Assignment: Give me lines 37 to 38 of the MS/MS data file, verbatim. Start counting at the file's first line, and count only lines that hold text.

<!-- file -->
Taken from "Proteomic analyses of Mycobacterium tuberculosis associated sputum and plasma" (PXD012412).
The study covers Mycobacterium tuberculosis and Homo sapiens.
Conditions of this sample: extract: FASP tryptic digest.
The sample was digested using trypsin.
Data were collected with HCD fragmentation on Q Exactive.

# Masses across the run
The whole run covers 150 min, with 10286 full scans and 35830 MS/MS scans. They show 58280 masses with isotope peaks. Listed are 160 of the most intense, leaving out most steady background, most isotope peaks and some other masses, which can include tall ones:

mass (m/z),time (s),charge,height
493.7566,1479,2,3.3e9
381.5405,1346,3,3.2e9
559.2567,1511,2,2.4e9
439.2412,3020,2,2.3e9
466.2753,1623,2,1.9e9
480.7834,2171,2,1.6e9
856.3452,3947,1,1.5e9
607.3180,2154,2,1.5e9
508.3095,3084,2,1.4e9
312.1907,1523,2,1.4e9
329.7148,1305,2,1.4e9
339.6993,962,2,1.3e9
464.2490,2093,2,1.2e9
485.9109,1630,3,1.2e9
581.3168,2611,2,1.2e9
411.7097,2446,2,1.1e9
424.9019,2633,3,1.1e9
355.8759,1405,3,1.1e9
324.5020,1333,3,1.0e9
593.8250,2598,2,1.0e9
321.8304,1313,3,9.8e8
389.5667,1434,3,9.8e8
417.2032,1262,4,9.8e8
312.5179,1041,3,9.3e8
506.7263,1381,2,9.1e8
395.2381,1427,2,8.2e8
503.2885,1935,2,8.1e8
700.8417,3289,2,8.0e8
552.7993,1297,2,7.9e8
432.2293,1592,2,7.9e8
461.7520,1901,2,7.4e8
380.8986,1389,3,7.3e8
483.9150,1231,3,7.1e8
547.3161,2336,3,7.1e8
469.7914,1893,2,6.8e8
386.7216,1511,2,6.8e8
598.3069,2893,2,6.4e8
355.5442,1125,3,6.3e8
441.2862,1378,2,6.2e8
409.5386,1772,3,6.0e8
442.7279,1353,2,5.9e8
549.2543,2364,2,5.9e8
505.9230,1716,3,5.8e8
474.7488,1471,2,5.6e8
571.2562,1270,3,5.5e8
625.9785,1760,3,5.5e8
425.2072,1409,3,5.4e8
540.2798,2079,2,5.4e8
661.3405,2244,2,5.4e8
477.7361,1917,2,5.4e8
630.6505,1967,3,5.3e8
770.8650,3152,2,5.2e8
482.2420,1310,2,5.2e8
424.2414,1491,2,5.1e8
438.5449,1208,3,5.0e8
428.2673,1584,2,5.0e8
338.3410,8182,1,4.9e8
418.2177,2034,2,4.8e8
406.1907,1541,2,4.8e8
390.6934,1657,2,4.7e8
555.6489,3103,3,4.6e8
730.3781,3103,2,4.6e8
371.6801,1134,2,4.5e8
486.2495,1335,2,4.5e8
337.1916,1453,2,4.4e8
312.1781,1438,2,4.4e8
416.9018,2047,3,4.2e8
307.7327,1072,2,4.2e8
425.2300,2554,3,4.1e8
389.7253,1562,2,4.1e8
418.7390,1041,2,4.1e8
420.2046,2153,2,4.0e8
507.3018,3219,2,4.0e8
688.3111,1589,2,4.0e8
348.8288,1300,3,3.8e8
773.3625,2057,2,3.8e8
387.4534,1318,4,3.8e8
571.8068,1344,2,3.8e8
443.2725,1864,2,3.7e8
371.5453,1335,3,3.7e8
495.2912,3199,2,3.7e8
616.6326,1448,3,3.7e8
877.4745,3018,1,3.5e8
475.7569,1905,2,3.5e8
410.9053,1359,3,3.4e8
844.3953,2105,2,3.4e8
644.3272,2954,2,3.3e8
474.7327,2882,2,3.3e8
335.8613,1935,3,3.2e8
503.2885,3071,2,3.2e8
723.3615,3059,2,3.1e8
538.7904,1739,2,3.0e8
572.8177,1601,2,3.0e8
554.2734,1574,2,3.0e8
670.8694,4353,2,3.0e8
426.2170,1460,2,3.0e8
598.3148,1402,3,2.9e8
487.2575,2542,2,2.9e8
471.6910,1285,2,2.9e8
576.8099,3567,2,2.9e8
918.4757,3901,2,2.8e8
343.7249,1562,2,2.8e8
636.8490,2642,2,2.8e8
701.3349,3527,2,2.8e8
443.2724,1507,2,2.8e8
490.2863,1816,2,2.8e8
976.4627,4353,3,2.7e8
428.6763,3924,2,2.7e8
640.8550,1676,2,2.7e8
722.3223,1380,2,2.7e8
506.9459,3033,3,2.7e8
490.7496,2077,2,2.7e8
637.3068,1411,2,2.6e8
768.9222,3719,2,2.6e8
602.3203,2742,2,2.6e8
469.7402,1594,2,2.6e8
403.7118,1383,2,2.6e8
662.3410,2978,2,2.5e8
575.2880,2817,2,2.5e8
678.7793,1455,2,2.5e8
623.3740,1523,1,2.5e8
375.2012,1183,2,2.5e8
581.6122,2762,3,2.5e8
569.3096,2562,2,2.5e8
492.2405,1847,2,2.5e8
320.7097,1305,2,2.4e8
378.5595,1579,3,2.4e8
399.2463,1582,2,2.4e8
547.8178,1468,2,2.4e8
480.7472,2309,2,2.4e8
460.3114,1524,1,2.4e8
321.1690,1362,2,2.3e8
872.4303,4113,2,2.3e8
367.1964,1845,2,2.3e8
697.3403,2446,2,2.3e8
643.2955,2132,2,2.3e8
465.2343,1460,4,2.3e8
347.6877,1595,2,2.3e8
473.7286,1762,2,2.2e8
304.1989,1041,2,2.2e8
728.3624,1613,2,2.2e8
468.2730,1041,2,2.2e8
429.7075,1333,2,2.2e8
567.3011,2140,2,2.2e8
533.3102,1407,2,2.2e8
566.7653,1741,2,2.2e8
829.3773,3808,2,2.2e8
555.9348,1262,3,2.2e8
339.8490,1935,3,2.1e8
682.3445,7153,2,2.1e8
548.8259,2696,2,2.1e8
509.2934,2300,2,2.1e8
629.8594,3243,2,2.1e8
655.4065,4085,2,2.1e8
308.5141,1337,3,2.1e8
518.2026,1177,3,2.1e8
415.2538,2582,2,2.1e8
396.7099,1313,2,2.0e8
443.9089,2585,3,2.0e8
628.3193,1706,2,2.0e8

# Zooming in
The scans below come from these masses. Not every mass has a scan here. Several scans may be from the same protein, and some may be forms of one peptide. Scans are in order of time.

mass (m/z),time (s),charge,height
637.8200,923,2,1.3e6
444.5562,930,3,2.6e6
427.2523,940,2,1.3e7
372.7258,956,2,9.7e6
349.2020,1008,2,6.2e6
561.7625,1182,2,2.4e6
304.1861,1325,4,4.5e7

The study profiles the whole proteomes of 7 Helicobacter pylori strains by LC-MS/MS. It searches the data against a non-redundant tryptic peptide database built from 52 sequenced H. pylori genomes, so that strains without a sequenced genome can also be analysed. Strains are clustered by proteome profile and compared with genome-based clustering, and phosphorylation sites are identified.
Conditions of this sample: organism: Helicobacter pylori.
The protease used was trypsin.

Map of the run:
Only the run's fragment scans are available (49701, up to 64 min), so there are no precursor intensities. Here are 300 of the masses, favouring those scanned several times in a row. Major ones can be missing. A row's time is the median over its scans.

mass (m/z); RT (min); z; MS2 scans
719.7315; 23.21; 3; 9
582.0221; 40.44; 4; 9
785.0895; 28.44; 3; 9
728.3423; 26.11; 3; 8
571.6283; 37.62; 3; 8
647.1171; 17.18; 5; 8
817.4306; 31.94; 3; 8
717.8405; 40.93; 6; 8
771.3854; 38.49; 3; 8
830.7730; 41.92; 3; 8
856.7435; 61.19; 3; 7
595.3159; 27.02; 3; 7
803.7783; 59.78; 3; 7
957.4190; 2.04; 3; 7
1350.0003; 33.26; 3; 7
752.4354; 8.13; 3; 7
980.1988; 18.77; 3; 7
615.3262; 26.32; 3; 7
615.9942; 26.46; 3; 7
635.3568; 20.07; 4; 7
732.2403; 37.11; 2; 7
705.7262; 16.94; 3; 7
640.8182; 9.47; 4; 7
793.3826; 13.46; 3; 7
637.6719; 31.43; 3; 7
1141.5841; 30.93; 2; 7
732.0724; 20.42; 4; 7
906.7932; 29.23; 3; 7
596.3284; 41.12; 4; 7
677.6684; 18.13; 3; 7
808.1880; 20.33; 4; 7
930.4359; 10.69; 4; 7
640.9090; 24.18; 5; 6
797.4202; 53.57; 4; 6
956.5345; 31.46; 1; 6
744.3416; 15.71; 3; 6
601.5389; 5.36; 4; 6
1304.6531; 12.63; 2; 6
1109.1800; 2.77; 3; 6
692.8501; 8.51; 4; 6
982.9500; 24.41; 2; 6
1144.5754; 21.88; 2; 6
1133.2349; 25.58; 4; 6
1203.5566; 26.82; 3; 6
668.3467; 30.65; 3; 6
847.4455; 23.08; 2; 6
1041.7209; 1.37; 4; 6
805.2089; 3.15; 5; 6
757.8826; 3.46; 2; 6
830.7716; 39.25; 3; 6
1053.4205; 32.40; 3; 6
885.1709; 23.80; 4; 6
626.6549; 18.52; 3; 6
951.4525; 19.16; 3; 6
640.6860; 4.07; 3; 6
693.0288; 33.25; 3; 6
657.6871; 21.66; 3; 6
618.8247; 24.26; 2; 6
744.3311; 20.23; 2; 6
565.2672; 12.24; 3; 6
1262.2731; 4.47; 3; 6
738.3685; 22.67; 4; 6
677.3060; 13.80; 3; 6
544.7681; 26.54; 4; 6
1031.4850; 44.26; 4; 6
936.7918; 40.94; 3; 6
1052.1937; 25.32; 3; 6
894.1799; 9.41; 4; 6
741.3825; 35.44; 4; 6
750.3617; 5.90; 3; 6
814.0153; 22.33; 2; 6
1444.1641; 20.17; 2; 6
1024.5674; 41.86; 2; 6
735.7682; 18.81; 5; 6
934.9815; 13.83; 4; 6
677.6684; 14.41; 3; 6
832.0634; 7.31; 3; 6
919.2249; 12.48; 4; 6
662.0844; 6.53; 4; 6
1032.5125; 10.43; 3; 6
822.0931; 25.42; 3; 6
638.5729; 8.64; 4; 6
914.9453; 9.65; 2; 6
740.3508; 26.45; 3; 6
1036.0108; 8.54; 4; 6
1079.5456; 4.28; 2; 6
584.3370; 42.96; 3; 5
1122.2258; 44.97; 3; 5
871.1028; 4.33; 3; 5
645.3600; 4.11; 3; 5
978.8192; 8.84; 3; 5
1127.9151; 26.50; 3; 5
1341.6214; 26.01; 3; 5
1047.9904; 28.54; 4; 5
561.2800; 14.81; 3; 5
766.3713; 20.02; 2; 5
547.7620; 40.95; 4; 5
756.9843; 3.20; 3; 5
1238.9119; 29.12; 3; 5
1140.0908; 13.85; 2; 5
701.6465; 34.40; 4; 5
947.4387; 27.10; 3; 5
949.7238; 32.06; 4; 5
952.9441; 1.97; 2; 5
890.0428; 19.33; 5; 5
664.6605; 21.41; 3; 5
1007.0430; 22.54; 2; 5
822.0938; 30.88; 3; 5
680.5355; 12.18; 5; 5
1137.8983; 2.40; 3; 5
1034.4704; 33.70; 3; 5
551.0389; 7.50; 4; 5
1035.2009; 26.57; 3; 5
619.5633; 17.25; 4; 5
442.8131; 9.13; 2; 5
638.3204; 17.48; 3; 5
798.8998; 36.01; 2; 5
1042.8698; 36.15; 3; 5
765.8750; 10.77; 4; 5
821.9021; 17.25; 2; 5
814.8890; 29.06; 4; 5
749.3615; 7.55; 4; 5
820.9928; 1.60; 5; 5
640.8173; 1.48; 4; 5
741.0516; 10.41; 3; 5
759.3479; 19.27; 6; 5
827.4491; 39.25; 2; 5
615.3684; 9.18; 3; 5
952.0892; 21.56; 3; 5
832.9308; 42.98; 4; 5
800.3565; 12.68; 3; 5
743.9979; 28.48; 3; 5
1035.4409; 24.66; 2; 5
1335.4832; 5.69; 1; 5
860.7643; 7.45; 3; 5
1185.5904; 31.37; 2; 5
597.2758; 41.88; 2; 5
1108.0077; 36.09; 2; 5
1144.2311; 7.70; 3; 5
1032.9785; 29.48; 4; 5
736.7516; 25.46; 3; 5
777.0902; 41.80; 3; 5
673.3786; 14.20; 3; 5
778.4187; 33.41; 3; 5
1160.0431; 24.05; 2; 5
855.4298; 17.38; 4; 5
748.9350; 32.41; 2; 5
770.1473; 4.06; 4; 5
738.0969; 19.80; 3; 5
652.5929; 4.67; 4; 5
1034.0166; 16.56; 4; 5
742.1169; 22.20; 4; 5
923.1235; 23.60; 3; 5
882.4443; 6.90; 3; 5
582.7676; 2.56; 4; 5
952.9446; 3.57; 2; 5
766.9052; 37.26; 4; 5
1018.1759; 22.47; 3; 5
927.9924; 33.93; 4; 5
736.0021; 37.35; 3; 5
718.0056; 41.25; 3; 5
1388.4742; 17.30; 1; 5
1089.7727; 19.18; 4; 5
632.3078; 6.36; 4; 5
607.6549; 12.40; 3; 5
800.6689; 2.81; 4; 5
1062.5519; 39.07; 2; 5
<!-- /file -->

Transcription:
552.7993,1297,2,7.9e8
432.2293,1592,2,7.9e8